milpitas-backs-off-plans-to-sue-over-permanent-housing-for-homeless-people

In a split vote, the Milpitas City Council decided Wednesday to drop plans for a potential lawsuit to stop a hotel in the city from being converted into permanent supportive housing for people who are currently homeless, but the project could face more hurdles.

The council, in a special closed session meeting Wednesday morning, voted 3-2 to reverse their decision from just two weeks ago to pursue litigation to stop Santa Clara County’s plans to convert a 146-room Extended Stay America hotel into 132 studio apartments with supportive services on site.

The county was awarded $29.2 million in September for the project from Gov. Gavin Newsom’s Project Homekey initiative, which aims to quickly house thousands of homeless people permanently around California.

The Milpitas project would also use $21.9 million from county affordable housing funds, and a nonprofit developer on the project, Jamboree Housing, would take on a roughly $30 million loan for the balance.

Mayor Rich Tran, who initiated the push to sue over the project, voted against dropping the litigation effort Wednesday, as did Councilwoman Carmen Montano.

Vice Mayor Bob Nuñez, Councilwoman Karina Dominguez, and Councilman Anthony Phan all voted to stop any litigation, according to City Attorney Chris Diaz, who announced the action during a public portion of Wednesday’s meeting.

“I’m very disappointed like many residents across Milpitas,” Tran said Thursday in an interview. He was hoping the council would have voted to select a law firm to move forward with legal action during the meeting.

The council majority also voted to issue a letter to the county about the decision and the city’s desire to “restore our relationship” with the county.

The council voted unanimously in favor of pursuing litigation on Oct. 22, even though city staff supported the project, and Vice Mayor Bob Nuñez praised it publicly for months.

Despite the prior vote to sue, three members changed course again Wednesday to let the project proceed, which Tran said was upsetting to him.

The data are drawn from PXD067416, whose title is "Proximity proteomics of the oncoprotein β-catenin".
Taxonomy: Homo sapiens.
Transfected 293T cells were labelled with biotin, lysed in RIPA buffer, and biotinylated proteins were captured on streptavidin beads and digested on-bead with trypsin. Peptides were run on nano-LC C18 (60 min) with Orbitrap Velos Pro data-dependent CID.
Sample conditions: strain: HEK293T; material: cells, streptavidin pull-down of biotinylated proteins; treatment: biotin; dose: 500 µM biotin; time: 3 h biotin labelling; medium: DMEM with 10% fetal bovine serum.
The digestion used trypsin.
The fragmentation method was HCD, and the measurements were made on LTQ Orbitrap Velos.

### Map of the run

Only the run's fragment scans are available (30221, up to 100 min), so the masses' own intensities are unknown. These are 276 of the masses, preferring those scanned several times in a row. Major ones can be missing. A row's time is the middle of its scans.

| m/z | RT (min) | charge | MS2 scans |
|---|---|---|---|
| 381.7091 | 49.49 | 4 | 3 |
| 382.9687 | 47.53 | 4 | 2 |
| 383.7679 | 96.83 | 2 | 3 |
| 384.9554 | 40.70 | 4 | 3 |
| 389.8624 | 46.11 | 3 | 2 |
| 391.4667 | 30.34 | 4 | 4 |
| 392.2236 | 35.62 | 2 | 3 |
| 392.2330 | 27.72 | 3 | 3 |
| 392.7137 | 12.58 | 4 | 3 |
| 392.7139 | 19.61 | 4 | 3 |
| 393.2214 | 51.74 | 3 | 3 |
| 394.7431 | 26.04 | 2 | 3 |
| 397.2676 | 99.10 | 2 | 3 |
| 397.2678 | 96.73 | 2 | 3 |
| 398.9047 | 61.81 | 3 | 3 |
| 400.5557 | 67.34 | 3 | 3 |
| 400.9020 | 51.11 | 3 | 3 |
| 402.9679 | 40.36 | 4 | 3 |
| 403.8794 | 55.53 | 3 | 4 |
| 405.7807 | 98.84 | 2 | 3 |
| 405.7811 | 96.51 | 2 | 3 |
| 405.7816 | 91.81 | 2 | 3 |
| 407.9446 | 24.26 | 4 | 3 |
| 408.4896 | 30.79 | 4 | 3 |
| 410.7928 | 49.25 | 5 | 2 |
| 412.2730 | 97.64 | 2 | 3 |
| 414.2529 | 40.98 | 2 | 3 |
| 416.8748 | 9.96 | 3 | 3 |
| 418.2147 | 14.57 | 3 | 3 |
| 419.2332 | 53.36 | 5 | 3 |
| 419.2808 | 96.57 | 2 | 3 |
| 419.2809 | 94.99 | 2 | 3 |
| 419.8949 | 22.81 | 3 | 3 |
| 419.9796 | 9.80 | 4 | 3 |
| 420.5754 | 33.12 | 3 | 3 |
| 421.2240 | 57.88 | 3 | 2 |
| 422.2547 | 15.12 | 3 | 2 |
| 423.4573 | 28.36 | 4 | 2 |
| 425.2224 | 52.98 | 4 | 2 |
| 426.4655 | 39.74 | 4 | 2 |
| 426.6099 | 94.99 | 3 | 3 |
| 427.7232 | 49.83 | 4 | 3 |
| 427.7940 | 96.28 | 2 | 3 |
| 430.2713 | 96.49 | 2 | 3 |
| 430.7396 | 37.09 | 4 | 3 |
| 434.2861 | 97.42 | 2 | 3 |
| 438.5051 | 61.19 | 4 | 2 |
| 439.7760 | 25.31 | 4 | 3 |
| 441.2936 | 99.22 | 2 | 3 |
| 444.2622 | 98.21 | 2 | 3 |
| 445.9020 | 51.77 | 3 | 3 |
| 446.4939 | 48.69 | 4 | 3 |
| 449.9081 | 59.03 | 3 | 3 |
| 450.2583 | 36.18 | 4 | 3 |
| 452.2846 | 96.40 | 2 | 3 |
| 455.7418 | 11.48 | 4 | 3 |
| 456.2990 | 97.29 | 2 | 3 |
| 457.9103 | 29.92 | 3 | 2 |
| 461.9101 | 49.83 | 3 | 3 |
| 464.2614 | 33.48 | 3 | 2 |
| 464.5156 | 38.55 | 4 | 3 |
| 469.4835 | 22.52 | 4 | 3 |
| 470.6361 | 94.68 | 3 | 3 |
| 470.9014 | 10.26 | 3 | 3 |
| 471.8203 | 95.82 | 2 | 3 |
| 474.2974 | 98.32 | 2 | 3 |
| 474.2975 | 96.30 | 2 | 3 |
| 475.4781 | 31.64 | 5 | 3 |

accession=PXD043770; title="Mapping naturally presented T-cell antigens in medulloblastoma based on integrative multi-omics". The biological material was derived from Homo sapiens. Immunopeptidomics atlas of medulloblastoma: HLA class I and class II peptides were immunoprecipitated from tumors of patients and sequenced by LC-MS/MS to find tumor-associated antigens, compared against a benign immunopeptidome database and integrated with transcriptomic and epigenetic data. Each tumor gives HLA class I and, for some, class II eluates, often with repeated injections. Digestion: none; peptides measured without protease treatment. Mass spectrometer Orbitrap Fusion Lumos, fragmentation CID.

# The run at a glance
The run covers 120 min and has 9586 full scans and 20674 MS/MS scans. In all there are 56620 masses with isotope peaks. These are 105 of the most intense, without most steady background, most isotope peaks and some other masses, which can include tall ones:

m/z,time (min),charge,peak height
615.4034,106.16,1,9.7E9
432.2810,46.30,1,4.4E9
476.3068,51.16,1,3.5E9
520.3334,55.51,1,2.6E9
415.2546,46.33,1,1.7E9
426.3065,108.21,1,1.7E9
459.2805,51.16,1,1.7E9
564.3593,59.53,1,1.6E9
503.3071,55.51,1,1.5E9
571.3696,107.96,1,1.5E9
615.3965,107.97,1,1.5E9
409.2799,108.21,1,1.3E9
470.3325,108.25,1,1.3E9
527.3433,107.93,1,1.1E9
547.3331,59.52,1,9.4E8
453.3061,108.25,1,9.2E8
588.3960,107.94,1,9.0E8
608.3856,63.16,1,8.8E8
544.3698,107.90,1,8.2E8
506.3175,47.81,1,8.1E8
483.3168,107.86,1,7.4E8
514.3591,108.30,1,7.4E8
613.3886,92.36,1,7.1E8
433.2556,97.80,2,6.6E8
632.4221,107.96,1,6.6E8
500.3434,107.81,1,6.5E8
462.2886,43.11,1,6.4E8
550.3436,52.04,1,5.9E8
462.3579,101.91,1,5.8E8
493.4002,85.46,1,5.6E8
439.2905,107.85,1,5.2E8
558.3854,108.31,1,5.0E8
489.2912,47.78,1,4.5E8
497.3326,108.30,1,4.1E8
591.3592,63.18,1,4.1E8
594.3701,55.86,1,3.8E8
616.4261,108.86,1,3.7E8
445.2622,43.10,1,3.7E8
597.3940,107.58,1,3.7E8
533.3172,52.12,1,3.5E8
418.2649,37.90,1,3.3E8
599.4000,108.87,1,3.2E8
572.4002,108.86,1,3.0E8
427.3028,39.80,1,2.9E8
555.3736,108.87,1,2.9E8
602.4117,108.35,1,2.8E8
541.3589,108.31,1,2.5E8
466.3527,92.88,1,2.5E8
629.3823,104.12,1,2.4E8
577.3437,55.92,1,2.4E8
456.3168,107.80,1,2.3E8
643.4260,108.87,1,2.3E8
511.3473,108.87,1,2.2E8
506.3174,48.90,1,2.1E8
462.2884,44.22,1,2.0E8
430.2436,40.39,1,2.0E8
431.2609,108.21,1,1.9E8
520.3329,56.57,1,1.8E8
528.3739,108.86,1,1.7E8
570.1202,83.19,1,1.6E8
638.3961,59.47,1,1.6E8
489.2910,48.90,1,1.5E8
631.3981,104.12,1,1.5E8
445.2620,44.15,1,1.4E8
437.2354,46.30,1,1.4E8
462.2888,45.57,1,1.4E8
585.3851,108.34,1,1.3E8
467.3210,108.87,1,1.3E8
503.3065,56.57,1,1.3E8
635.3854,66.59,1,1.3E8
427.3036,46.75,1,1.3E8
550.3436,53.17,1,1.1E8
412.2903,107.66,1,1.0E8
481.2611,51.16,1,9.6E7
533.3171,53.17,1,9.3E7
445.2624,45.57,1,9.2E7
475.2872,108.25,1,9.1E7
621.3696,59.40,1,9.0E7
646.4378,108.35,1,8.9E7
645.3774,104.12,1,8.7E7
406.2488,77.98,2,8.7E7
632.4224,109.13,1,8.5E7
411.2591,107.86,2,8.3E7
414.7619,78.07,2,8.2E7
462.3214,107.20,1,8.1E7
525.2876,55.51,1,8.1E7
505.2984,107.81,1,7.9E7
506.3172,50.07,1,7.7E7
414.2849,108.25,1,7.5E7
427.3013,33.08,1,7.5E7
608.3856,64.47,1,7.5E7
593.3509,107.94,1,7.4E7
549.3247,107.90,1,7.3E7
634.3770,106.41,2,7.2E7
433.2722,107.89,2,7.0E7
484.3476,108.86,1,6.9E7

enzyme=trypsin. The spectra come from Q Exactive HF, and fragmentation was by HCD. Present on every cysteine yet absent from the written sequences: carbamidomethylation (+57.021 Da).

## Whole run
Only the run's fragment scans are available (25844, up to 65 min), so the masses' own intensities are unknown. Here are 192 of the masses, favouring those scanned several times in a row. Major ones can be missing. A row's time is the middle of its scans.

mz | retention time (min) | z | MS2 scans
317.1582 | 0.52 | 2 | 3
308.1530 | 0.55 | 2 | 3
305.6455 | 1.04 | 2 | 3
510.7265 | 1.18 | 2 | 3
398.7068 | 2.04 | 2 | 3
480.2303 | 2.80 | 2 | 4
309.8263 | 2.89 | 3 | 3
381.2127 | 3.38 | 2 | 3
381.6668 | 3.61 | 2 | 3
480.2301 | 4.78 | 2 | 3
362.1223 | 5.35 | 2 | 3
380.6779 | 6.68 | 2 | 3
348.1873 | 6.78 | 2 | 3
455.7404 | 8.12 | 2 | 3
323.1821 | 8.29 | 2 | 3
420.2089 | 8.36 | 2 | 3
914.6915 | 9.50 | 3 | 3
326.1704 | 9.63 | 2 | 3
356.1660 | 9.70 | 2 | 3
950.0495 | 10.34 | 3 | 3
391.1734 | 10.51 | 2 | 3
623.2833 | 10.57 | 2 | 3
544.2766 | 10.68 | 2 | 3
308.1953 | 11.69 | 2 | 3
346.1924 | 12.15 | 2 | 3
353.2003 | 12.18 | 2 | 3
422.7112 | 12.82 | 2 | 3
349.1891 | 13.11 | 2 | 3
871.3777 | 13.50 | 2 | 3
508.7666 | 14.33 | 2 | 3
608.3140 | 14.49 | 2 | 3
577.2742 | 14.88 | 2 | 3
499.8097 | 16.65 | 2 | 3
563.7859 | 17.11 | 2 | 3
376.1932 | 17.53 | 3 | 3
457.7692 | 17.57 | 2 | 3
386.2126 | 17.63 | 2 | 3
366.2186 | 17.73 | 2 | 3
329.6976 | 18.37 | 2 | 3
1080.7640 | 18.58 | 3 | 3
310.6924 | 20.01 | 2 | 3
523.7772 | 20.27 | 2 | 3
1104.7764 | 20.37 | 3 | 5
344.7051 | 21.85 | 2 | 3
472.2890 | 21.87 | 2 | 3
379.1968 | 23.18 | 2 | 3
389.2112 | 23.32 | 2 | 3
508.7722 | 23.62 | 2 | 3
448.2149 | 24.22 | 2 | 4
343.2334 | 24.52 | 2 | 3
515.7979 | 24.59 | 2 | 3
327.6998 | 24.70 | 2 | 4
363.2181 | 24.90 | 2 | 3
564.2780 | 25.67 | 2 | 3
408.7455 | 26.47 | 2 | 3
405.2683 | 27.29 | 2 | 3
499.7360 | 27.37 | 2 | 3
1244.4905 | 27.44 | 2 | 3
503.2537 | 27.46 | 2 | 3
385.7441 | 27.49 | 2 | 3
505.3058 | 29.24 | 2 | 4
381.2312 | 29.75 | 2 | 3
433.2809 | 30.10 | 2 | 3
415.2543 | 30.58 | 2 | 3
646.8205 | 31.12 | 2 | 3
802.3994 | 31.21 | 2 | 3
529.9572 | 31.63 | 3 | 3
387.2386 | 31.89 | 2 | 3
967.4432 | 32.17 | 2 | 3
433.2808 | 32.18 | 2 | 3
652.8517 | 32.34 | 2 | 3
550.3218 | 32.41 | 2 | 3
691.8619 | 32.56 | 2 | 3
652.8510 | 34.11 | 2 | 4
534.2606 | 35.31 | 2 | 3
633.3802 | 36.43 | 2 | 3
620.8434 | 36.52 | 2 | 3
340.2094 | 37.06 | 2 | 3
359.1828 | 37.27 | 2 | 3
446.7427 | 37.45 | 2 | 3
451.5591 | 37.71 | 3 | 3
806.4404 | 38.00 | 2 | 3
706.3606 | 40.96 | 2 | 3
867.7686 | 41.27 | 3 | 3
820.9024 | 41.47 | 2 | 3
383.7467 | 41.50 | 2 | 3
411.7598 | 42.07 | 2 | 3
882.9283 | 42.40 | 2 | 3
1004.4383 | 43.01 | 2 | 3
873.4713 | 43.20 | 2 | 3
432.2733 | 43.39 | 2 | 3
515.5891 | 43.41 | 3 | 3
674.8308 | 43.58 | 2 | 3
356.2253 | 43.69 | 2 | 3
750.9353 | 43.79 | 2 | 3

Nuñez appears to have lost his council seat in the recent election to Evelyn Chua, though votes are still being counted, and Phan appears to have retained his seat.

Phan, for his part, said Thursday he is not proud of his initial vote to sue, and said he only intended for the city to have more of a voice in the project process, which is allowed to skip over local planning rules because of new state legislation signed in June by Newsom, AB 83.

Phan, like others, was concerned that the project wouldn’t guarantee spots for those who are homeless in Milpitas and suggested that there was inadequate communication to residents about the process.

“I did vote the way I did and I regret it deeply, but I wanted to do everything I could to make it right. And I am very hopeful about the future of this project and what it seeks to accomplish,” Phan said Thursday.

After the council voted to sue, Newsom, during a press conference in San Jose announcing more Homekey funding, sent a message to the Milpitas City Council, saying they would regret not voting to support the project.

“You have an incredible moment in time. It’s a moral damn moment. Do the right thing,” Newsom said at the time.

The Law Foundation of Silicon Valley also issued a stern letter to the council on Oct. 27 that said if the city pursued legal action to stop the project, it would violate fair housing and anti-discrimination laws. The foundation also said it would “consider intervening on behalf of the unhoused community” if the city sued.

“It is clear that this decision is based on exaggerated, prejudiced, and unfounded claims that the individuals moving into this housing will disproportionately be those with mental health disabilities and/or substance abuse disorders, and that the presence of such individuals will bring violence, crime, and pollution to Milpitas,” the letter said.

Mayor Tran, Councilwoman Montano, and many residents expressed concerns about safety if the project were to go forward. Tran has expressed concern that police may be needed to frequently respond to the hotel, asked housing officials if “psychotic” people would be allowed to stay there, and noted he was concerned about the BevMo across the street.

“I’m not happy about the way that we attempted to block this project,” Phan said Thursday, who noted that Newsom’s comments weighed heavily on him. “It was a shameful moment for Milpitas, and I think we’re better than that. It was not a moment that Milpitas should be proud of.”

But even if the city is getting out of the project’s way, some residents opposed to it haven’t changed their minds.

Suraj Viswanathan, a council candidate who didn’t win a seat, started a petition to stop the project last month, and said residents were concerned they’d be harmed by the people living there, and were upset their voices weren’t heard in the decision making process for this project.

Viswanathan said Thursday a group of residents has pulled together about $34,000 to hire the Downey Brand law firm of San Francisco, and they plan to file a lawsuit against the project and a temporary restraining order to block it from proceeding indefinitely.

Tran said though he has to respect the council majority decision, he is still opposed to the project and hopes “somebody, anybody on this planet” will stop the project from happening.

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By Richard Moran

Richard Moran loves to write about sports with the Golden State Online. Before that, he worked as a senior writer at ESPN. Richard grew up in San Diego and graduated from the University of San Diego in 2004, after which he worked as an editor for five years.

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